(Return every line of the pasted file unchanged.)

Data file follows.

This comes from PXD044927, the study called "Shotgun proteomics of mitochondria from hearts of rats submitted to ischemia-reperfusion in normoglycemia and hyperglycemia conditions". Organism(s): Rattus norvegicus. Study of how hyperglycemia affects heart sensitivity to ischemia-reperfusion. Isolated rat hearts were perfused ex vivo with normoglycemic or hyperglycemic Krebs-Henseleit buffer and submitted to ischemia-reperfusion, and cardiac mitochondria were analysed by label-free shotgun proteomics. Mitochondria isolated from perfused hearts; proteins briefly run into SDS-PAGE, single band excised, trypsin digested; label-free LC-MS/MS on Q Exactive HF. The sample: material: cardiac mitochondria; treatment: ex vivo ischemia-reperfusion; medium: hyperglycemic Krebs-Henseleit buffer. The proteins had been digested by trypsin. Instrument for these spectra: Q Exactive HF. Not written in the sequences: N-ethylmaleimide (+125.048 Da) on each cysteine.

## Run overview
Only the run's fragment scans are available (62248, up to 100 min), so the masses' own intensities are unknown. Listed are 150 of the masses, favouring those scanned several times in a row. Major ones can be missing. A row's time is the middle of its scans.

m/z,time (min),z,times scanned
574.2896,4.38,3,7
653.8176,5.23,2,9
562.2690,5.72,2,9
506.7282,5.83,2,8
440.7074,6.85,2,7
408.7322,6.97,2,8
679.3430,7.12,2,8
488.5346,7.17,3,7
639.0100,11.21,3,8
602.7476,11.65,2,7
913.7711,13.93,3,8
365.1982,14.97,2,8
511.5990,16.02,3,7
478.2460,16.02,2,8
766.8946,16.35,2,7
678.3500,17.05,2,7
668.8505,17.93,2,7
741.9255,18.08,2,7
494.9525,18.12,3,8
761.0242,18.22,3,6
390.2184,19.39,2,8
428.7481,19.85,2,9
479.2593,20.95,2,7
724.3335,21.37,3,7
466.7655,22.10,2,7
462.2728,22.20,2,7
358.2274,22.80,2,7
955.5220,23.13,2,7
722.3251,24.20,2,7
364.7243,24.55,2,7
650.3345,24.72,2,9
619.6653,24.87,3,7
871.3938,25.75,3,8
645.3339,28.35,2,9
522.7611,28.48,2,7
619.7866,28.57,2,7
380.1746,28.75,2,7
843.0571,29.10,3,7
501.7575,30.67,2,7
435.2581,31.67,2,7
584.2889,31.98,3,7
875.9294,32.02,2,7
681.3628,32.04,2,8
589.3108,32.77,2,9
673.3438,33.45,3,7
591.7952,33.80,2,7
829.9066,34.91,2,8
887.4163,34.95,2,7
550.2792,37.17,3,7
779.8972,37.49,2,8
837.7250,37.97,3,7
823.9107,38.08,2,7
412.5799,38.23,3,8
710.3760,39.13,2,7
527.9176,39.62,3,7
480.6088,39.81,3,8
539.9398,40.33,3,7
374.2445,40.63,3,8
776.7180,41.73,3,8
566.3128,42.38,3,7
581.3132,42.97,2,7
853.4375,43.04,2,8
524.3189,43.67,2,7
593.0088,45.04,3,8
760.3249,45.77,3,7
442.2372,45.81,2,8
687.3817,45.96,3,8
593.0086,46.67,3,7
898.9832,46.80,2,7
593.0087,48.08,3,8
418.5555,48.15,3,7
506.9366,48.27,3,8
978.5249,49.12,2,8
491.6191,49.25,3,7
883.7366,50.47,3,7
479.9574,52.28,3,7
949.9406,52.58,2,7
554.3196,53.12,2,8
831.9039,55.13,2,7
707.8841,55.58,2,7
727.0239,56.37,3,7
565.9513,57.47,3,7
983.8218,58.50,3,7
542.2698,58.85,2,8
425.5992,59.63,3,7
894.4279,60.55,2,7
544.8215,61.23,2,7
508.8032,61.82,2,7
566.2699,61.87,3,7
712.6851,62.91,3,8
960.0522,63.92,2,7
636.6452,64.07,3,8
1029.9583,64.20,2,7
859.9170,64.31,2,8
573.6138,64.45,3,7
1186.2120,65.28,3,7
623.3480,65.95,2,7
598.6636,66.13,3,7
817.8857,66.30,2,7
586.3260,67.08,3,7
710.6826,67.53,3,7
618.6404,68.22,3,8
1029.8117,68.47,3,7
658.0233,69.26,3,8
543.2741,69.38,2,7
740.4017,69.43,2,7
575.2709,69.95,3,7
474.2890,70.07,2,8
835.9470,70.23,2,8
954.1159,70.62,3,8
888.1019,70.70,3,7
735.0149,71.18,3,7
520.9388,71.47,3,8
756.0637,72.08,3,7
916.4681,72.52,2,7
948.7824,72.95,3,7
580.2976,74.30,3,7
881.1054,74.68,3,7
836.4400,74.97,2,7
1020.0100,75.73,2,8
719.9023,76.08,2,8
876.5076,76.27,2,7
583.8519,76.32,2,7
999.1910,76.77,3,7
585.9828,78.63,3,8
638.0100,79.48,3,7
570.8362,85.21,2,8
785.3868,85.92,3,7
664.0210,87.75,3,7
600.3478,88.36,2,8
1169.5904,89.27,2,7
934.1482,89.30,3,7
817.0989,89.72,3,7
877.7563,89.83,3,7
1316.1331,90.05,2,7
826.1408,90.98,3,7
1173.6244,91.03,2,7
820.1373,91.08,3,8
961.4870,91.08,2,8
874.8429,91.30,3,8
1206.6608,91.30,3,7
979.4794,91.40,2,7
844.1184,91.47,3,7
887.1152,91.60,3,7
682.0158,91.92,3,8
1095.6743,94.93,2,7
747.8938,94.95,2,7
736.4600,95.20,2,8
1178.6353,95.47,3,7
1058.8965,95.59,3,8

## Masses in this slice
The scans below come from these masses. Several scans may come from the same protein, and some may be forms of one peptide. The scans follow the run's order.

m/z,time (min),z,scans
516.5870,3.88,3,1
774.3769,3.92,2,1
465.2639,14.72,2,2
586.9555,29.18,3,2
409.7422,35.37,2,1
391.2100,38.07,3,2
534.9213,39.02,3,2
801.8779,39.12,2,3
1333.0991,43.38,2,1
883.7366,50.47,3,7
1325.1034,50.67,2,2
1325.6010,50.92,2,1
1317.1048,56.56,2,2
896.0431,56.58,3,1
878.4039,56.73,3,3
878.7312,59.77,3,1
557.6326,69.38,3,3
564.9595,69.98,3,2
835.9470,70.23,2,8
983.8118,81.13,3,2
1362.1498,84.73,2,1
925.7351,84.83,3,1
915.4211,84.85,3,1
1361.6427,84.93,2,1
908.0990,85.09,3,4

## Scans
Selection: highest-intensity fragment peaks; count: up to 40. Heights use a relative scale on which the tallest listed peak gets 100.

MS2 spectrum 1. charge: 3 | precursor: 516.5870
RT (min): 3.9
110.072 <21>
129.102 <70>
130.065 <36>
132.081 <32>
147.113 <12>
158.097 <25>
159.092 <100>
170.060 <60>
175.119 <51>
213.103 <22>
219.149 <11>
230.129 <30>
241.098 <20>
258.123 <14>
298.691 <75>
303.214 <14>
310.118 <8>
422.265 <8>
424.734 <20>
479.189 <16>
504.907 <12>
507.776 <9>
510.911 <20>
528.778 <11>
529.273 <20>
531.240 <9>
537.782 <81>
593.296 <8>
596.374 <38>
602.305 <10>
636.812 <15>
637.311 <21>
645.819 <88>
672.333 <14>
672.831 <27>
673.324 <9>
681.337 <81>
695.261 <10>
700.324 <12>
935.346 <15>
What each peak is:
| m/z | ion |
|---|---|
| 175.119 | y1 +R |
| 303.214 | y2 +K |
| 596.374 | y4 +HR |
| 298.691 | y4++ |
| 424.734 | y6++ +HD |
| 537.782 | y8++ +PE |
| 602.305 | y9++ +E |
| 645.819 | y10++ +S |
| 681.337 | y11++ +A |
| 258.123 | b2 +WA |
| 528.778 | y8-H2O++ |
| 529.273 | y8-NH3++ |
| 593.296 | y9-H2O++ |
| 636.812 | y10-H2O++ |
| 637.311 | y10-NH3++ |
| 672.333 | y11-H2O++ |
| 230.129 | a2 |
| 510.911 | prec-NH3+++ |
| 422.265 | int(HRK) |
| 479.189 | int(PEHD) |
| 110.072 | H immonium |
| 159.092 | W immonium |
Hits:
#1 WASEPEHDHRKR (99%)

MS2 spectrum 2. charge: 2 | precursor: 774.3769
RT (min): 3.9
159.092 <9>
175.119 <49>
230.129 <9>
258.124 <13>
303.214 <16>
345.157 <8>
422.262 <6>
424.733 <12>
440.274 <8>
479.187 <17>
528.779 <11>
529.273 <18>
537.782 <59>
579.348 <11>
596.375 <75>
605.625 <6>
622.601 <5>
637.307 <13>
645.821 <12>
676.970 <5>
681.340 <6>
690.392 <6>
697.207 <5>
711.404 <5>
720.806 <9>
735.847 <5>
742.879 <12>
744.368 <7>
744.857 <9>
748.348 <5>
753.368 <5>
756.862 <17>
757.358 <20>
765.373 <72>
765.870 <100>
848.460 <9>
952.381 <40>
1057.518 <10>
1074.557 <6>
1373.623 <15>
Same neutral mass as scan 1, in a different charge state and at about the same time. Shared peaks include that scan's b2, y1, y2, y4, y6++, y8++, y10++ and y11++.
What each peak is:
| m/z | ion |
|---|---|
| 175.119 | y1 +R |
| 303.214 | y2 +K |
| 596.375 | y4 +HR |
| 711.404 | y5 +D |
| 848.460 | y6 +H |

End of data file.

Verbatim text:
This comes from PXD044927, the study called "Shotgun proteomics of mitochondria from hearts of rats submitted to ischemia-reperfusion in normoglycemia and hyperglycemia conditions". Organism(s): Rattus norvegicus. Study of how hyperglycemia affects heart sensitivity to ischemia-reperfusion. Isolated rat hearts were perfused ex vivo with normoglycemic or hyperglycemic Krebs-Henseleit buffer and submitted to ischemia-reperfusion, and cardiac mitochondria were analysed by label-free shotgun proteomics. Mitochondria isolated from perfused hearts; proteins briefly run into SDS-PAGE, single band excised, trypsin digested; label-free LC-MS/MS on Q Exactive HF. The sample: material: cardiac mitochondria; treatment: ex vivo ischemia-reperfusion; medium: hyperglycemic Krebs-Henseleit buffer. The proteins had been digested by trypsin. Instrument for these spectra: Q Exactive HF. Not written in the sequences: N-ethylmaleimide (+125.048 Da) on each cysteine.

## Run overview
Only the run's fragment scans are available (62248, up to 100 min), so the masses' own intensities are unknown. Listed are 150 of the masses, favouring those scanned several times in a row. Major ones can be missing. A row's time is the middle of its scans.

m/z,time (min),z,times scanned
574.2896,4.38,3,7
653.8176,5.23,2,9
562.2690,5.72,2,9
506.7282,5.83,2,8
440.7074,6.85,2,7
408.7322,6.97,2,8
679.3430,7.12,2,8
488.5346,7.17,3,7
639.0100,11.21,3,8
602.7476,11.65,2,7
913.7711,13.93,3,8
365.1982,14.97,2,8
511.5990,16.02,3,7
478.2460,16.02,2,8
766.8946,16.35,2,7
678.3500,17.05,2,7
668.8505,17.93,2,7
741.9255,18.08,2,7
494.9525,18.12,3,8
761.0242,18.22,3,6
390.2184,19.39,2,8
428.7481,19.85,2,9
479.2593,20.95,2,7
724.3335,21.37,3,7
466.7655,22.10,2,7
462.2728,22.20,2,7
358.2274,22.80,2,7
955.5220,23.13,2,7
722.3251,24.20,2,7
364.7243,24.55,2,7
650.3345,24.72,2,9
619.6653,24.87,3,7
871.3938,25.75,3,8
645.3339,28.35,2,9
522.7611,28.48,2,7
619.7866,28.57,2,7
380.1746,28.75,2,7
843.0571,29.10,3,7
501.7575,30.67,2,7
435.2581,31.67,2,7
584.2889,31.98,3,7
875.9294,32.02,2,7
681.3628,32.04,2,8
589.3108,32.77,2,9
673.3438,33.45,3,7
591.7952,33.80,2,7
829.9066,34.91,2,8
887.4163,34.95,2,7
550.2792,37.17,3,7
779.8972,37.49,2,8
837.7250,37.97,3,7
823.9107,38.08,2,7
412.5799,38.23,3,8
710.3760,39.13,2,7
527.9176,39.62,3,7
480.6088,39.81,3,8
539.9398,40.33,3,7
374.2445,40.63,3,8
776.7180,41.73,3,8
566.3128,42.38,3,7
581.3132,42.97,2,7
853.4375,43.04,2,8
524.3189,43.67,2,7
593.0088,45.04,3,8
760.3249,45.77,3,7
442.2372,45.81,2,8
687.3817,45.96,3,8
593.0086,46.67,3,7
898.9832,46.80,2,7
593.0087,48.08,3,8
418.5555,48.15,3,7
506.9366,48.27,3,8
978.5249,49.12,2,8
491.6191,49.25,3,7
883.7366,50.47,3,7
479.9574,52.28,3,7
949.9406,52.58,2,7
554.3196,53.12,2,8
831.9039,55.13,2,7
707.8841,55.58,2,7
727.0239,56.37,3,7
565.9513,57.47,3,7
983.8218,58.50,3,7
542.2698,58.85,2,8
425.5992,59.63,3,7
894.4279,60.55,2,7
544.8215,61.23,2,7
508.8032,61.82,2,7
566.2699,61.87,3,7
712.6851,62.91,3,8
960.0522,63.92,2,7
636.6452,64.07,3,8
1029.9583,64.20,2,7
859.9170,64.31,2,8
573.6138,64.45,3,7
1186.2120,65.28,3,7
623.3480,65.95,2,7
598.6636,66.13,3,7
817.8857,66.30,2,7
586.3260,67.08,3,7
710.6826,67.53,3,7
618.6404,68.22,3,8
1029.8117,68.47,3,7
658.0233,69.26,3,8
543.2741,69.38,2,7
740.4017,69.43,2,7
575.2709,69.95,3,7
474.2890,70.07,2,8
835.9470,70.23,2,8
954.1159,70.62,3,8
888.1019,70.70,3,7
735.0149,71.18,3,7
520.9388,71.47,3,8
756.0637,72.08,3,7
916.4681,72.52,2,7
948.7824,72.95,3,7
580.2976,74.30,3,7
881.1054,74.68,3,7
836.4400,74.97,2,7
1020.0100,75.73,2,8
719.9023,76.08,2,8
876.5076,76.27,2,7
583.8519,76.32,2,7
999.1910,76.77,3,7
585.9828,78.63,3,8
638.0100,79.48,3,7
570.8362,85.21,2,8
785.3868,85.92,3,7
664.0210,87.75,3,7
600.3478,88.36,2,8
1169.5904,89.27,2,7
934.1482,89.30,3,7
817.0989,89.72,3,7
877.7563,89.83,3,7
1316.1331,90.05,2,7
826.1408,90.98,3,7
1173.6244,91.03,2,7
820.1373,91.08,3,8
961.4870,91.08,2,8
874.8429,91.30,3,8
1206.6608,91.30,3,7
979.4794,91.40,2,7
844.1184,91.47,3,7
887.1152,91.60,3,7
682.0158,91.92,3,8
1095.6743,94.93,2,7
747.8938,94.95,2,7
736.4600,95.20,2,8
1178.6353,95.47,3,7
1058.8965,95.59,3,8

## Masses in this slice
The scans below come from these masses. Several scans may come from the same protein, and some may be forms of one peptide. The scans follow the run's order.

m/z,time (min),z,scans
516.5870,3.88,3,1
774.3769,3.92,2,1
465.2639,14.72,2,2
586.9555,29.18,3,2
409.7422,35.37,2,1
391.2100,38.07,3,2
534.9213,39.02,3,2
801.8779,39.12,2,3
1333.0991,43.38,2,1
883.7366,50.47,3,7
1325.1034,50.67,2,2
1325.6010,50.92,2,1
1317.1048,56.56,2,2
896.0431,56.58,3,1
878.4039,56.73,3,3
878.7312,59.77,3,1
557.6326,69.38,3,3
564.9595,69.98,3,2
835.9470,70.23,2,8
983.8118,81.13,3,2
1362.1498,84.73,2,1
925.7351,84.83,3,1
915.4211,84.85,3,1
1361.6427,84.93,2,1
908.0990,85.09,3,4

## Scans
Selection: highest-intensity fragment peaks; count: up to 40. Heights use a relative scale on which the tallest listed peak gets 100.

MS2 spectrum 1. charge: 3 | precursor: 516.5870
RT (min): 3.9
110.072 <21>
129.102 <70>
130.065 <36>
132.081 <32>
147.113 <12>
158.097 <25>
159.092 <100>
170.060 <60>
175.119 <51>
213.103 <22>
219.149 <11>
230.129 <30>
241.098 <20>
258.123 <14>
298.691 <75>
303.214 <14>
310.118 <8>
422.265 <8>
424.734 <20>
479.189 <16>
504.907 <12>
507.776 <9>
510.911 <20>
528.778 <11>
529.273 <20>
531.240 <9>
537.782 <81>
593.296 <8>
596.374 <38>
602.305 <10>
636.812 <15>
637.311 <21>
645.819 <88>
672.333 <14>
672.831 <27>
673.324 <9>
681.337 <81>
695.261 <10>
700.324 <12>
935.346 <15>
What each peak is:
| m/z | ion |
|---|---|
| 175.119 | y1 +R |
| 303.214 | y2 +K |
| 596.374 | y4 +HR |
| 298.691 | y4++ |
| 424.734 | y6++ +HD |
| 537.782 | y8++ +PE |
| 602.305 | y9++ +E |
| 645.819 | y10++ +S |
| 681.337 | y11++ +A |
| 258.123 | b2 +WA |
| 528.778 | y8-H2O++ |
| 529.273 | y8-NH3++ |
| 593.296 | y9-H2O++ |
| 636.812 | y10-H2O++ |
| 637.311 | y10-NH3++ |
| 672.333 | y11-H2O++ |
| 230.129 | a2 |
| 510.911 | prec-NH3+++ |
| 422.265 | int(HRK) |
| 479.189 | int(PEHD) |
| 110.072 | H immonium |
| 159.092 | W immonium |
Hits:
#1 WASEPEHDHRKR (99%)

MS2 spectrum 2. charge: 2 | precursor: 774.3769
RT (min): 3.9
159.092 <9>
175.119 <49>
230.129 <9>
258.124 <13>
303.214 <16>
345.157 <8>
422.262 <6>
424.733 <12>
440.274 <8>
479.187 <17>
528.779 <11>
529.273 <18>
537.782 <59>
579.348 <11>
596.375 <75>
605.625 <6>
622.601 <5>
637.307 <13>
645.821 <12>
676.970 <5>
681.340 <6>
690.392 <6>
697.207 <5>
711.404 <5>
720.806 <9>
735.847 <5>
742.879 <12>
744.368 <7>
744.857 <9>
748.348 <5>
753.368 <5>
756.862 <17>
757.358 <20>
765.373 <72>
765.870 <100>
848.460 <9>
952.381 <40>
1057.518 <10>
1074.557 <6>
1373.623 <15>
Same neutral mass as scan 1, in a different charge state and at about the same time. Shared peaks include that scan's b2, y1, y2, y4, y6++, y8++, y10++ and y11++.
What each peak is:
| m/z | ion |
|---|---|
| 175.119 | y1 +R |
| 303.214 | y2 +K |
| 596.375 | y4 +HR |
| 711.404 | y5 +D |
| 848.460 | y6 +H |